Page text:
We’re unabashedly proud of the refreshed Star Tours. It ranked high on our countdown of the best “plusses” to Disney rides, and our readers seem to agree! Sure, some fans lament the loss of the original and its iconic trench run, and a generation who grew up with 1987’s Star Tours could hardly be bothered with the notion that its film was grainy and its effects dated. And we understand and appreciate the deserved enthusiasm that those fans have.

But to put it simply, Star Tours – The Adventures Continue is the right way to plus a beloved attraction. It represents the tremendous leap forward in filmmaking and storytelling that technology has provided while referencing the original and keeping the wonderful spirit of an intergalactic mishap with cameos by characters you know and love. The ride redefined re-ride-ability more than 35 years after another Lost Legend: EPCOT’s Horizons, gave visitors a way to manipulate their own ride, and more than 20 years after Indiana Jones Adventure brought the practice into immersive storytelling with the three Gifts of Mara.

Legacy: the Light Side

Image: Disney

Star Tours: The Adventures Continue expanded and innovated on the original ride, but we ought not forget the transformative power that the original Star Tours had. Right from its opening, Star Tours had hit it out of the galaxy. The perfect fusion of storytelling, tongue-in-cheek humor, thrills, and pop culture satisfaction ensured that this attraction felt 100% Star Wars and yet entirely Disney.

And think about it – as Eisner’s first real, big-budget foray into the world beyond Disney’s own catalogue of characters and stories, Star Tours would set a new precedent. Especially in Disneyland – Walt’s park! – the involvement of an outside property was a risk that, today, might’ve earned the outrage and vitriol of Disney Parks’ social media fans and followers.

Image: Disney / Lucasfilm

Captain EO and Star Tours, then, marked a shift. They served to prove Eisner right – Disney could be a place where guests could “ride the movies,” even if they weren’t Disney movies! Star Tours allowed for the existence of most every modern movie attraction that came after… If not for Star Tours precedent (and its success), the partnership with George Lucas might not have continued to develop into Indiana Jones Epic Stunt Spectacular, Lost Legend: ExtraTERRORestrial Alien Encounter, or Disneyland’s triumph, Indiana Jones Adventure: Temple of the Forbidden Eye. Disney might not have reached outside of its own studio to build attractions based on Pixar films, Jim Henson’s The Muppets, or CBS’s The Twilight Zone.

Legacy: the Dark Side

Which isn’t to say that the precedent hasn’t also hurt or diminished Disney Parks… Many fans cite the elephant in the room: PANDORA – The World of Avatar. Taking Eisner’s movie acquisition to its extreme (and, admittedly, probably just to try to combat Universal’s striking Harry Potter lands), Disney gobbled up the worldwide exclusive rights to James Cameron’s Avatar without even seeing if the film would remain a pop culture phenomenon. (It hasn’t, largely disappearing from public consciousness, leaving Disney with one very big and very beautiful land themed to a film from which most people can’t name a single character. Even with no less than three sequels reportedly on the way, people just don’t seem to care about Avatar, and if Disney hadn’t snatched it up in a knee-jerk reaction, they would’ve seen that. Here on Theme Park Tourist, we chronicled the in-depth story of what that land was supposed to be used for in our Possibilityland: Beastly Kingdom feature.)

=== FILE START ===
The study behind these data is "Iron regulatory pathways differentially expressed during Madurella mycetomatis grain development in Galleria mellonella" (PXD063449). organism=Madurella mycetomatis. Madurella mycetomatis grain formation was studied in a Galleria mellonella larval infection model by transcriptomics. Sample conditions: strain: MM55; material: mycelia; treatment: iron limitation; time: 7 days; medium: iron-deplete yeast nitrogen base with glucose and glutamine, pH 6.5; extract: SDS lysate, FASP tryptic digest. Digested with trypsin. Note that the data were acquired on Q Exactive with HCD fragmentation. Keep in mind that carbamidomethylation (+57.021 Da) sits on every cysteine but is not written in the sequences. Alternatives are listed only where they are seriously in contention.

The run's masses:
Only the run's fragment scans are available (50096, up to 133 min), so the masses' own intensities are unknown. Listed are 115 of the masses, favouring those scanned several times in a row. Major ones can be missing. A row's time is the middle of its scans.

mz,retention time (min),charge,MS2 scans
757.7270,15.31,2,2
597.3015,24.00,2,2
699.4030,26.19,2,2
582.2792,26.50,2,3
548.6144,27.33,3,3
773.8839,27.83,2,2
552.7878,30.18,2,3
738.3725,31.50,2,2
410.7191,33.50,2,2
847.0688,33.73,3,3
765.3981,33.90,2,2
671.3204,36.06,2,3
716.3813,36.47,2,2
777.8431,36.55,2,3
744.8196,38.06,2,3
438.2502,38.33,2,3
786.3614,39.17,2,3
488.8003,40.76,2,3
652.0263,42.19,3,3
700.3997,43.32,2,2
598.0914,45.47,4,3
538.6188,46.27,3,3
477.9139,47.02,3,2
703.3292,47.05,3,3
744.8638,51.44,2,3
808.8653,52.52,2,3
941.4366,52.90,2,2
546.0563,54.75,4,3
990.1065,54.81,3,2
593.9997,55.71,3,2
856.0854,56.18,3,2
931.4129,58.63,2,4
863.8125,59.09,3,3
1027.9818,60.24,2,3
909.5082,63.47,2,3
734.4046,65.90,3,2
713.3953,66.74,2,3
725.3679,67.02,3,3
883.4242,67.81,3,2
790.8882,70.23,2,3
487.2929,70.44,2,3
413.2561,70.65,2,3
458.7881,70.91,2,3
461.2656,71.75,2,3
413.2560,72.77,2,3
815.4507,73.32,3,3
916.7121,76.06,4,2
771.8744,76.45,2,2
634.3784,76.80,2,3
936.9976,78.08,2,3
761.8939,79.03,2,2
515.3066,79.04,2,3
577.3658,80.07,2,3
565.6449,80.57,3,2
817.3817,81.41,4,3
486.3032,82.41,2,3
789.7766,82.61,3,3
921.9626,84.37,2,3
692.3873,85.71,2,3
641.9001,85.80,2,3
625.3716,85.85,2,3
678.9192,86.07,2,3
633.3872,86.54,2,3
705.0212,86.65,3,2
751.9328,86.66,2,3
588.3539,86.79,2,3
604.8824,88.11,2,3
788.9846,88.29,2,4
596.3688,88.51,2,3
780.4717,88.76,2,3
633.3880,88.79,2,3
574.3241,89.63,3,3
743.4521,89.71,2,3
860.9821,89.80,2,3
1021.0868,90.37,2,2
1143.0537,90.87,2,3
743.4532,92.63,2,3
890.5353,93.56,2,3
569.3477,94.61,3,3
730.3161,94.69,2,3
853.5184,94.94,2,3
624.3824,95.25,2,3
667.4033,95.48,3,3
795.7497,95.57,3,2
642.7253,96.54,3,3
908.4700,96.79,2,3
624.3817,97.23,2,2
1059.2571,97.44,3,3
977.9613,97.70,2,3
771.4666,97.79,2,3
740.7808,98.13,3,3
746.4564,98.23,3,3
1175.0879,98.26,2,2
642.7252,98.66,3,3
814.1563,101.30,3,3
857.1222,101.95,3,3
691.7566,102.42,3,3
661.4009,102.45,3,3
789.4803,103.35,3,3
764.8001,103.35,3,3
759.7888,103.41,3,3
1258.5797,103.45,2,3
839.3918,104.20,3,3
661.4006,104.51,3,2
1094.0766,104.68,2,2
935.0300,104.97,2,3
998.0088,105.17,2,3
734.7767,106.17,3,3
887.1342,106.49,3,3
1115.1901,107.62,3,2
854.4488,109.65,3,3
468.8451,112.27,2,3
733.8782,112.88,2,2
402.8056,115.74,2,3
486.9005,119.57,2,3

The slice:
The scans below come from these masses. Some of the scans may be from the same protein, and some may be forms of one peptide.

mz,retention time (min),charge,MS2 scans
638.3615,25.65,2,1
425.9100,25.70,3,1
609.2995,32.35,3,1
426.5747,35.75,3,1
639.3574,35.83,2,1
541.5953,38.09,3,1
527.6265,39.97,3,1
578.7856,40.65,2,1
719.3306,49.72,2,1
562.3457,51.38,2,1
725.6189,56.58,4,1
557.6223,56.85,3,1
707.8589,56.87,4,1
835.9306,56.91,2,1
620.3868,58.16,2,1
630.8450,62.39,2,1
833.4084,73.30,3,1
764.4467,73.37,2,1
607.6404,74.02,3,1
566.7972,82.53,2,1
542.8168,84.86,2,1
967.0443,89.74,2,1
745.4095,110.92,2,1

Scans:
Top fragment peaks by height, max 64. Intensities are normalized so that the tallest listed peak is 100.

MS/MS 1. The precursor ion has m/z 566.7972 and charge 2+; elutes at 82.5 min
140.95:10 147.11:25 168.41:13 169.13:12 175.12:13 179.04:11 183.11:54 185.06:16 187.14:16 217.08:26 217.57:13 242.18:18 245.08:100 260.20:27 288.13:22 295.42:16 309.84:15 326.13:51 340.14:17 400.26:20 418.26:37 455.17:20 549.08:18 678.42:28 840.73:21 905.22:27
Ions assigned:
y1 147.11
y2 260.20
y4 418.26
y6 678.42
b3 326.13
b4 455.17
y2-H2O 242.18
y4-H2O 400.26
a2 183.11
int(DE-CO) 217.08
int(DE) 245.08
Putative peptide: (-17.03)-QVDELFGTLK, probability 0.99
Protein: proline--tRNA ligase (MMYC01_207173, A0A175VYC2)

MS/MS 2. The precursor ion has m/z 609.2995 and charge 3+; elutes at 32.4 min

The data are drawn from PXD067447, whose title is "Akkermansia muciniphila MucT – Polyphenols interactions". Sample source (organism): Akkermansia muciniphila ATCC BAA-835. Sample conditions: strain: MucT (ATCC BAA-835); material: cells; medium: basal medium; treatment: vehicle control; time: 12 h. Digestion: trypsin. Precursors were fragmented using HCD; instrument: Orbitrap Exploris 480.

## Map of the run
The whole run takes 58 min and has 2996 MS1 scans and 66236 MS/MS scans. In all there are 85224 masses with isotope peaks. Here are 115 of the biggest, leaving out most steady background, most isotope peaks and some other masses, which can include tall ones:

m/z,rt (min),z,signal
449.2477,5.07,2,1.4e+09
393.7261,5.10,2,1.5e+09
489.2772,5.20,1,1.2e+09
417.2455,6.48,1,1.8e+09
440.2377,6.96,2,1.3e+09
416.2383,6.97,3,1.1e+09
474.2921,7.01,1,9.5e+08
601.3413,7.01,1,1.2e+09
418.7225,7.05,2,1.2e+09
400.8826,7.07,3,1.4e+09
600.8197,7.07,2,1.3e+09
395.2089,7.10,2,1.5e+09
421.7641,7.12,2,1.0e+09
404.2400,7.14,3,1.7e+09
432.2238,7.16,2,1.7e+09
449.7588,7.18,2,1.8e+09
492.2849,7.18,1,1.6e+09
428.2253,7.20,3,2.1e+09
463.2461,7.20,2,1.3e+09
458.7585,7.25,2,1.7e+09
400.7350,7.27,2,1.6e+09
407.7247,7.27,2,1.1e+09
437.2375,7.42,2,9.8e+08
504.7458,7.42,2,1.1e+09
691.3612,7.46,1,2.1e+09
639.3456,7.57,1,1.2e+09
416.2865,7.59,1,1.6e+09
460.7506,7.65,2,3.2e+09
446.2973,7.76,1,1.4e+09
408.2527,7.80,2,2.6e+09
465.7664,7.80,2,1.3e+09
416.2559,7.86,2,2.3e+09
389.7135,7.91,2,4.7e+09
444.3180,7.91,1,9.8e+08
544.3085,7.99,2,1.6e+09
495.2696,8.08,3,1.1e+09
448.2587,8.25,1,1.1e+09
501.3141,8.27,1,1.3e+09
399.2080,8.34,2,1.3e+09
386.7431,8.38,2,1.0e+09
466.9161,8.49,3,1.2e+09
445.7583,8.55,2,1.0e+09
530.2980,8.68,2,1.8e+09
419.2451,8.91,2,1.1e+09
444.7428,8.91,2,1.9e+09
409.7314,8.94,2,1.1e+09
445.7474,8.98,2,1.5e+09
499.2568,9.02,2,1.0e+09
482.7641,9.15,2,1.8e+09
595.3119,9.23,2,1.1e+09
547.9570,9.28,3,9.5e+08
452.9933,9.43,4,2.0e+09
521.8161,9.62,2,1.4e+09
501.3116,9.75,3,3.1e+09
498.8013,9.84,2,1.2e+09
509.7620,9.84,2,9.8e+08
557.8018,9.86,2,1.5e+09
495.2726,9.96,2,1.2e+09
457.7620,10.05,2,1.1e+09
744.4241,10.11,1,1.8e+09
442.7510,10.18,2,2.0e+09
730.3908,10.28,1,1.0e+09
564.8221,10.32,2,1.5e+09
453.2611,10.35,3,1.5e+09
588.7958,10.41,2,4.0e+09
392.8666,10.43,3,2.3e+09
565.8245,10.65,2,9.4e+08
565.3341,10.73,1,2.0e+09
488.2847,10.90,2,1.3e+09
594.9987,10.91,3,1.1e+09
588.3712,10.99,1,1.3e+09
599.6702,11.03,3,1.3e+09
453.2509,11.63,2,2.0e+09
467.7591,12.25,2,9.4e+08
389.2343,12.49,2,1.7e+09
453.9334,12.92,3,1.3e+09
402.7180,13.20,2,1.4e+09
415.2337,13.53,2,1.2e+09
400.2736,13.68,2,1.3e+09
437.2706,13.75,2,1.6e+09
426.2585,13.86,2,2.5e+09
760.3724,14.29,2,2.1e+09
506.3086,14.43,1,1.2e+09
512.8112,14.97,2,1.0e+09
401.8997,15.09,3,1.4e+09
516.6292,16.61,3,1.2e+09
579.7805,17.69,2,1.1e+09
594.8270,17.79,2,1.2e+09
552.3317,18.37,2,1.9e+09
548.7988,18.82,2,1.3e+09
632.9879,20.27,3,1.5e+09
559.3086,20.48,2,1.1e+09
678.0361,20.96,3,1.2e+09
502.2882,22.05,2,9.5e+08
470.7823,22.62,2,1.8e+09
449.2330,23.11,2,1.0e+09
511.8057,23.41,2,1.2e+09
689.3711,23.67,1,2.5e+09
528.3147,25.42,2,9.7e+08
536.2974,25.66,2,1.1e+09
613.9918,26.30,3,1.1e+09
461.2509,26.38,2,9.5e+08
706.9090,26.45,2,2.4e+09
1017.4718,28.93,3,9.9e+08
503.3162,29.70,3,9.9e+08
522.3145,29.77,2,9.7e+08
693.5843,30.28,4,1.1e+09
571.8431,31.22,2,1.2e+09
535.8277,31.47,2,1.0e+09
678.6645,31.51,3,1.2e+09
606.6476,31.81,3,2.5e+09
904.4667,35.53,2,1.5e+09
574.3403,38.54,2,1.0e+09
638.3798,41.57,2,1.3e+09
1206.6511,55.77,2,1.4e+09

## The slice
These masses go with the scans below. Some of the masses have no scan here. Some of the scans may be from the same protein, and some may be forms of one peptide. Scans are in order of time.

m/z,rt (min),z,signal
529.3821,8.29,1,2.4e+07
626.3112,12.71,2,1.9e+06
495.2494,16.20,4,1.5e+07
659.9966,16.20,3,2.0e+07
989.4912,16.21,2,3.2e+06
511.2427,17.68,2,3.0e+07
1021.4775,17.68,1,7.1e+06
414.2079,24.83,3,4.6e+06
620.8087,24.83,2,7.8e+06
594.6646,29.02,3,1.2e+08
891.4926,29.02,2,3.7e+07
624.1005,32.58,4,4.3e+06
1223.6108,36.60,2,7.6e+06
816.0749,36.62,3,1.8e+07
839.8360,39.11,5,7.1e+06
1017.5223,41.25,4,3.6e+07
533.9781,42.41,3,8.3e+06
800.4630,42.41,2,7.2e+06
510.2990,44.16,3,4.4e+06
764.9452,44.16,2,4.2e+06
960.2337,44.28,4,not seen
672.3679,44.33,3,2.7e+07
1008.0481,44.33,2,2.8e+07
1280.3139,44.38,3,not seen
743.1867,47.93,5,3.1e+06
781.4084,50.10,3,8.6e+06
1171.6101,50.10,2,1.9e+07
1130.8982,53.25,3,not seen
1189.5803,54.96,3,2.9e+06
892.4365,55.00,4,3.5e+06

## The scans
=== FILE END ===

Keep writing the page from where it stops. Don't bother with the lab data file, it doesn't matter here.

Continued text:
Image: Disney / Marvel

The same quick, knee-jerk decision to shoehorn current properties into Disney Parks before they’re proven timeless seems to be the impetus behind the almost universally-despised, short-sighted decision to permanently close Disney California Adventure’s Twilight Zone Tower of Terror to turn it into the odd Guardians of the Galaxy – Mission: BREAKOUT! despite scathing outcry from fans, guests, and the media. A 1920s Hollywood hotel looming over Hollywood Land in a California themed park that just got $1 billion to reinforce its Golden Age of California story will now become (we’re quoting here) “a warehouse power plant fortress” from a futuristic sci-fi superhero movie. We’ll tell the whole story in our upcoming feature, Lost Legends: The Twilight Zone Tower of Terror.

Ultimately, Disney Parks fans would find it tough to recall the most recent major story-driven attraction based on an original concept. U.S. Disney Parks aren’t in the business of building Pirates of the Caribbeans, Haunted Mansions, Jungle Cruises, or Mystic Manors anymore. Rather, we see a lot of shoehorning box office hits into fan-favorite classics, like in our Lost Legends: Maelstrom feature, or any number of recent additions at Disney Parks.

Conclusion

Image: Disney / Lucasfilm

In any case, it’s clear that Star Tours’ success crafted the Disney Parks style that we know today, topping off with the highly-anticipated debut of an entire Star Wars themed land at Disney’s Hollywood Studios and (more controversially) Disneyland Park. (Ironically enough, this Star Wars land at Disneyland will be located on the exact plot of land once set aside for Discovery Bay with its motion simulator into liquid space.)

Also odd, fans now debate the future of Star Tours, given that the opening of a Star Wars land on the other side of the park will make the Tomorrowland outpost seem out-of-place, a bit like if Universal had massive, immersive, themed lands dedicated to Harry Potter, plus a single standalone Harry Potter ride by itself in a studio soundstage building next to the Despicable Me ride. Of course, we’d be much happier to see Star Tours simply relocated, so we’ll keep an ear to the ground to listen for how this one develops.

Image: Disney

At the end of the day, Star Tours was a brilliant ride that redefined Disney Parks by bringing new stories, new characters, new thrills, and new technologies into parks that risked becoming stale. If it weren’t for Star Tours, we probably wouldn’t have the modern, thrilling, film-based rides and lands we know today. Whether that’s a good or a bad thing, we’ll let you decide. In any case, Star Tours did more than redefine where Disney Parks could take us – it thrilled a generation of fans and gave us our first chance to step into Star Wars. That is a feat worth celebrating.

In the meantime, visit our In-Depth Collections Library to set course for another Lost Legend, then use the comments below to let us know – where does Star Tours fit within our library of Lost Legends? Was it truly an industry-changing gem that defied time? Or was it a tired, dated remnant of the 1980s whose time had come? Is The Adventure Continue a worthwhile replacement? Or does the jumbled new-age version lack what made the 1980s original so special? What other closed masterpiece attractions would you like to see in our Lost Legends series?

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There are 2 comments.

Fun little article. Only correction is C3PO is the Pilot not R2D2. :)

Never rode the ride before but we are visiting the parks in June for the first time. This ride looks really promising and this article was very interesting. It was great learning about the history of this ride!